Herbert Simon claimed that bounded rationality acts as an option for making a decision that can be used in other disciplines. The rational decision to introduce healthier fast-foods had been thought by the CEO way back when customers had started complaining. Nonetheless, the CEO did not take it seriously until 2006 when the public outcry became loud (Lee, n.d). This means the CEO was acting with limited knowledge about the situation. He thought that it is only a few customers who had issues with high fat and calorie content foods.   In a nutshell, the CEO acted with bounded rationality.                 In an honest case, Chief executive officer Steve Easterbrook and McDonald have failed to understand the entire concept of a company’ s image and brand management, and its repercussions on the organization (Robbins, 2010).

The company also acted with bounded rationality when they retained unhealthy fast foods. The fear was that it would lose customers to their competitors such as Wendy’ s, Subway, and King Burger.

Similar to broad rationality, the concept of bounded rationality supposes that people are goal-focused, but bounded rationality considers the cognitive restrictions of the managers in trying to attain such goals (Simon, 1995, p. 103).   In this view, McDonald’ s management had a goal of retaining some customers whom they thought had no issues with unhealthy fast foods, yet they had limited information on the consequence of retaining unhealthy foods.   This proves that rational and objective judgment is unrealistic since human rationality is limited (Jones, 1999).                     Simon (1995, p. 107) also argued that marketing managers normally employ heuristics in arriving at conclusion rather than using strict, inflexible aspects of optimization.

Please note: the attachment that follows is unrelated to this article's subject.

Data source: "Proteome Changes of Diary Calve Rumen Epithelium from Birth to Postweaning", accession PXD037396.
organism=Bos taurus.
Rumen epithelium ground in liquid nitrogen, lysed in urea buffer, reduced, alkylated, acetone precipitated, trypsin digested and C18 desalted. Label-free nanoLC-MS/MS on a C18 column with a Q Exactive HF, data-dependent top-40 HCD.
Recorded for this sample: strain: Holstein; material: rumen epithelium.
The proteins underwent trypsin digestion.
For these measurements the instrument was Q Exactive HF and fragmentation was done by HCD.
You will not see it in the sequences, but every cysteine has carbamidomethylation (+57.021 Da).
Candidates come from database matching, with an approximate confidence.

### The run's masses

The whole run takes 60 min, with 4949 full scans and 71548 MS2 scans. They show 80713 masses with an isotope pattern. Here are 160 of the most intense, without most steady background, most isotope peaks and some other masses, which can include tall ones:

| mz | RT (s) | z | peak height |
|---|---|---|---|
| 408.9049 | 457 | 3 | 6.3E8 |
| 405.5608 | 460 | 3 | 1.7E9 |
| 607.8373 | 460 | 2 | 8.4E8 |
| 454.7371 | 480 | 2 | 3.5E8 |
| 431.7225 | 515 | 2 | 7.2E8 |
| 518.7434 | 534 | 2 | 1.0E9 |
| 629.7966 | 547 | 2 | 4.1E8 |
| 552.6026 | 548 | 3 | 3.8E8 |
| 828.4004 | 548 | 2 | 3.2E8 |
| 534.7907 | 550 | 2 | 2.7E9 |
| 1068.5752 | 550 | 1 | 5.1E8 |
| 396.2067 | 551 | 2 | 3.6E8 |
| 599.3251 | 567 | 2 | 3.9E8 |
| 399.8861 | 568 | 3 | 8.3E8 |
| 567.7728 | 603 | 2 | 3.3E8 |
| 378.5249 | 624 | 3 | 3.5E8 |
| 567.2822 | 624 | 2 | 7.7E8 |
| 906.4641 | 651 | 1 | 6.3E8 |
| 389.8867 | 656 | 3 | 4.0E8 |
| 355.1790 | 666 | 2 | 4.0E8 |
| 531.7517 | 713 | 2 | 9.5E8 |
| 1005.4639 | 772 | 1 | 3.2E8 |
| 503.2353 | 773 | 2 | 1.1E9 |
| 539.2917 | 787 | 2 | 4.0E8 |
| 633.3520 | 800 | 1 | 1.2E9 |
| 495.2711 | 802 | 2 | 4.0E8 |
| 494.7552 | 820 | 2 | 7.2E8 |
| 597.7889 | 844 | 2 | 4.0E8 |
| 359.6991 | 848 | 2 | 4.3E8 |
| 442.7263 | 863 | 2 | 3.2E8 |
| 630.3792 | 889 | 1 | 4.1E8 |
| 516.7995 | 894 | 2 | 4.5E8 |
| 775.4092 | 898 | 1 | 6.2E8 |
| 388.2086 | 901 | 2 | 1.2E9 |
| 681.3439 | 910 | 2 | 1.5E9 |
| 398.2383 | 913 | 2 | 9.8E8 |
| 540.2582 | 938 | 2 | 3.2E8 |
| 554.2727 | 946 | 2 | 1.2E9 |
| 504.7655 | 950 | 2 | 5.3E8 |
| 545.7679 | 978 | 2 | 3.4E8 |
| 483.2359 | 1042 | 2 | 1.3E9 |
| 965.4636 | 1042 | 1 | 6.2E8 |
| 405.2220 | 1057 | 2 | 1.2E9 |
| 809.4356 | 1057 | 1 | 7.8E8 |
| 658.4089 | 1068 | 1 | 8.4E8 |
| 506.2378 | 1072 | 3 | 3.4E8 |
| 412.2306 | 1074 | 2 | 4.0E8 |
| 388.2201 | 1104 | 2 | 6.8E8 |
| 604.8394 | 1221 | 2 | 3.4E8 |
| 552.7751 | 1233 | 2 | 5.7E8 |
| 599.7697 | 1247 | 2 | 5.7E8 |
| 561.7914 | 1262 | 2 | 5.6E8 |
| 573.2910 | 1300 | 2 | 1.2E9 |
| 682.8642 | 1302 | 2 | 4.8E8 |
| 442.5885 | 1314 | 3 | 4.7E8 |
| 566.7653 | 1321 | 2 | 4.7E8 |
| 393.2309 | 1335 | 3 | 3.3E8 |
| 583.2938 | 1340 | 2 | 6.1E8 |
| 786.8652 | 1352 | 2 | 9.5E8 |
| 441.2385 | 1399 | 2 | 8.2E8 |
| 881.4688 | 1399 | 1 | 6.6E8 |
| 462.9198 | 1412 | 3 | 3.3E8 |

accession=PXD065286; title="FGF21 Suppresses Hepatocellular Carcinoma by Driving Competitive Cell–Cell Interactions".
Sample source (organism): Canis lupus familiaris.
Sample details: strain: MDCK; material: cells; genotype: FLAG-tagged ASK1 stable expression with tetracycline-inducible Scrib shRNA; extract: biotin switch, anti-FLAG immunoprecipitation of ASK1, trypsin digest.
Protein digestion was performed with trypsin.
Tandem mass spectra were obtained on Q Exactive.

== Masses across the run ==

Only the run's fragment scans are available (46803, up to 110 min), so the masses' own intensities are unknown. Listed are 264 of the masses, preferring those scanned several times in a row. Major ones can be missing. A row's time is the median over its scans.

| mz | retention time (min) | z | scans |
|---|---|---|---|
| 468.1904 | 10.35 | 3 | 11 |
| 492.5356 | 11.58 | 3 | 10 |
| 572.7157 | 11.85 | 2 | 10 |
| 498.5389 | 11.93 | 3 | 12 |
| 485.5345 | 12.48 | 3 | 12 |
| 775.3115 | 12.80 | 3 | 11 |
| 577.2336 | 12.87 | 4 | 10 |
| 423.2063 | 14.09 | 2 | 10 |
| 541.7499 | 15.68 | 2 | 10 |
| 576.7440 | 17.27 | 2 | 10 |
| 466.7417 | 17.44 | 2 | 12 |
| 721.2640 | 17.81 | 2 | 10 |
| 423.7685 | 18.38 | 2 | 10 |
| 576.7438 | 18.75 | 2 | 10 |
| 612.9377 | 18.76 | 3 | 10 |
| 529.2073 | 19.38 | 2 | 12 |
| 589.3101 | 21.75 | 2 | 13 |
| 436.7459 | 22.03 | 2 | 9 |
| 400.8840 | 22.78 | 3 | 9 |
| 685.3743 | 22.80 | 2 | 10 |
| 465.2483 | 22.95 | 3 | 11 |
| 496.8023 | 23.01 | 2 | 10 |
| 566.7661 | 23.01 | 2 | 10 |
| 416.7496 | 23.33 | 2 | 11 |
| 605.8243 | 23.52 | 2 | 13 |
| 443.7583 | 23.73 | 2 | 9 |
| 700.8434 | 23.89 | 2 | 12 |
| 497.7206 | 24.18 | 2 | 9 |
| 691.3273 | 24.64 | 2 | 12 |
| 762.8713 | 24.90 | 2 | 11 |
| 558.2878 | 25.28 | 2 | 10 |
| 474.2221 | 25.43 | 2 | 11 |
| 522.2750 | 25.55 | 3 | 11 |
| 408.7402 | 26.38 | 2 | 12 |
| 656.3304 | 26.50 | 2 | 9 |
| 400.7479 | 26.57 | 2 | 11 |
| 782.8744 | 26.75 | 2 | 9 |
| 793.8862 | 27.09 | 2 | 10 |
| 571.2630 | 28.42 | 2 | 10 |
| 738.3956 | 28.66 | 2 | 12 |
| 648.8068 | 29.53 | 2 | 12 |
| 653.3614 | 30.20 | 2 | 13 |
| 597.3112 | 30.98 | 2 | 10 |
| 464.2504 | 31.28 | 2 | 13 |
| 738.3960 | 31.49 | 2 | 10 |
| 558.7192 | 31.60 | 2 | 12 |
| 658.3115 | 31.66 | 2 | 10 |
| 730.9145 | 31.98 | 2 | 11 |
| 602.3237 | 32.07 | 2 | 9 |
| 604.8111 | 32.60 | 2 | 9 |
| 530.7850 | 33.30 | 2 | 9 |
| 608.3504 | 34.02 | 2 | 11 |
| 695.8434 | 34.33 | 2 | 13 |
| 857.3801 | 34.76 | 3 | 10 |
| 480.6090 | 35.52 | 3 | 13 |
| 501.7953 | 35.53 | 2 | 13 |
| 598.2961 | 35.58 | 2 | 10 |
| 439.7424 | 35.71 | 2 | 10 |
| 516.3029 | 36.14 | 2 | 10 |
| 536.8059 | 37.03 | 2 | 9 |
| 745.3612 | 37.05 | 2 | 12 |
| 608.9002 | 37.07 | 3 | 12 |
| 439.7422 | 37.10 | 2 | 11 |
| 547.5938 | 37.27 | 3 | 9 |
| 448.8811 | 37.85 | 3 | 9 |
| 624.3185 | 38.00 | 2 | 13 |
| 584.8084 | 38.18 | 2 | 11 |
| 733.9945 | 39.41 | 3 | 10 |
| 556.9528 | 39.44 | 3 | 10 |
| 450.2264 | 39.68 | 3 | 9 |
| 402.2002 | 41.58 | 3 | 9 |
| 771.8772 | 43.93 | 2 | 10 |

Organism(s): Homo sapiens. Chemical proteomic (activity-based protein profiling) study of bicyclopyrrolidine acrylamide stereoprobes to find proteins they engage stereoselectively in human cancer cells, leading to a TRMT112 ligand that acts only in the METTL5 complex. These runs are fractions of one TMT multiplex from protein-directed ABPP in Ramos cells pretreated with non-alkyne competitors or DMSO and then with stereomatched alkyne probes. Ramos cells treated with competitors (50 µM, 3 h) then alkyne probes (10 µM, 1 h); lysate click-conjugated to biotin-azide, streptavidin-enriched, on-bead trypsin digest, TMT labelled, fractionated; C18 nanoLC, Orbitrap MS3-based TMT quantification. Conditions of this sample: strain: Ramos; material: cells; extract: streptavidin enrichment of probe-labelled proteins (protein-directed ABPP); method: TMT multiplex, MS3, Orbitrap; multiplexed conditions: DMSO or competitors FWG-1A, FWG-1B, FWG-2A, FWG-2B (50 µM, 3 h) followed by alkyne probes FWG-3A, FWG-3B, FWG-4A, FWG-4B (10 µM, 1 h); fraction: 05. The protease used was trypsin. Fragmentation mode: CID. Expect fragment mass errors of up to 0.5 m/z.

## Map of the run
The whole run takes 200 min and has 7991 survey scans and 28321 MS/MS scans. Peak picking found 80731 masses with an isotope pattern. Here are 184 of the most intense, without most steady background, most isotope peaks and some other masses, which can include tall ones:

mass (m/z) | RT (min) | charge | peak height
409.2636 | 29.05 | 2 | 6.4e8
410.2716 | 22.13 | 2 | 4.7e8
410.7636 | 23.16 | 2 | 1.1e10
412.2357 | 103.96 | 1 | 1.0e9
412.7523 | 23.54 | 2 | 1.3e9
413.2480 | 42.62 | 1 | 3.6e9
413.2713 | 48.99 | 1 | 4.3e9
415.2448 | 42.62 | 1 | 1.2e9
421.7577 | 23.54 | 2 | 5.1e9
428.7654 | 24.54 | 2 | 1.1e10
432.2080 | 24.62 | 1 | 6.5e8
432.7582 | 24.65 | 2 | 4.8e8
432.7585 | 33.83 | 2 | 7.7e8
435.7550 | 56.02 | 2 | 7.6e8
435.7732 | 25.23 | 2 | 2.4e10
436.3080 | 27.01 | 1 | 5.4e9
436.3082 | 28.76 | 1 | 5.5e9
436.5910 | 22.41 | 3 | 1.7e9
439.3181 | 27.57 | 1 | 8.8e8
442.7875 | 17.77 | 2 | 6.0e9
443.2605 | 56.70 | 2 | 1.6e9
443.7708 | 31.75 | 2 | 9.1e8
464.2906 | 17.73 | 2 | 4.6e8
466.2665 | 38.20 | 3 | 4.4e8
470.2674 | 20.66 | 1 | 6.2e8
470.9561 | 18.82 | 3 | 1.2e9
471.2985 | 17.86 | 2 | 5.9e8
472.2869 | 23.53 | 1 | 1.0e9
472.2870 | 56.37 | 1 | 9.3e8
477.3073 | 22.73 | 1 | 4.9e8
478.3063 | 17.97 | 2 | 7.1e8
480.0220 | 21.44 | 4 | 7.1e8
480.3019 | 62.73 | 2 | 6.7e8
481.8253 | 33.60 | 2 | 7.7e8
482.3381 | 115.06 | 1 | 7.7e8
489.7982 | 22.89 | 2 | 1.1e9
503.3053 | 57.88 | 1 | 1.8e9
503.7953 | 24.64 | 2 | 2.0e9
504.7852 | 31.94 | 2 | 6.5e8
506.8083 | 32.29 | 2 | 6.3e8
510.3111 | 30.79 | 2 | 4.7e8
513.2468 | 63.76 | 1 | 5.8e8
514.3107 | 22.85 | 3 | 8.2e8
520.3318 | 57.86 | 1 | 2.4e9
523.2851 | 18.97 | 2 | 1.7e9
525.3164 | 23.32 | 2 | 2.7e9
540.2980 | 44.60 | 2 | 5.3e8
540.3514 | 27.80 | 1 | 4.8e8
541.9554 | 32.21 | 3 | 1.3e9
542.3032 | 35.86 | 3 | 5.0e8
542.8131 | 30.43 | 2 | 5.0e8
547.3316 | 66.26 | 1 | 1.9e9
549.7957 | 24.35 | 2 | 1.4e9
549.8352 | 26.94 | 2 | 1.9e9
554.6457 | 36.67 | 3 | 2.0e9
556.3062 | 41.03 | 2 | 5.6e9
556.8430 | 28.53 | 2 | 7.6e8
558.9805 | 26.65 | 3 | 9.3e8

Heuristics are efficient and simple rules and methodology people use to make judgments which focuses on complex challenges while ignoring others. It is for the same reason why McDonald’ s made decisions just not to retain the old menu, but develop it to incorporate healthier foods. Lee (n. d) argued that the managers may have considered the high cost of changing the entire menu to healthier and held that it could have been costly to the company.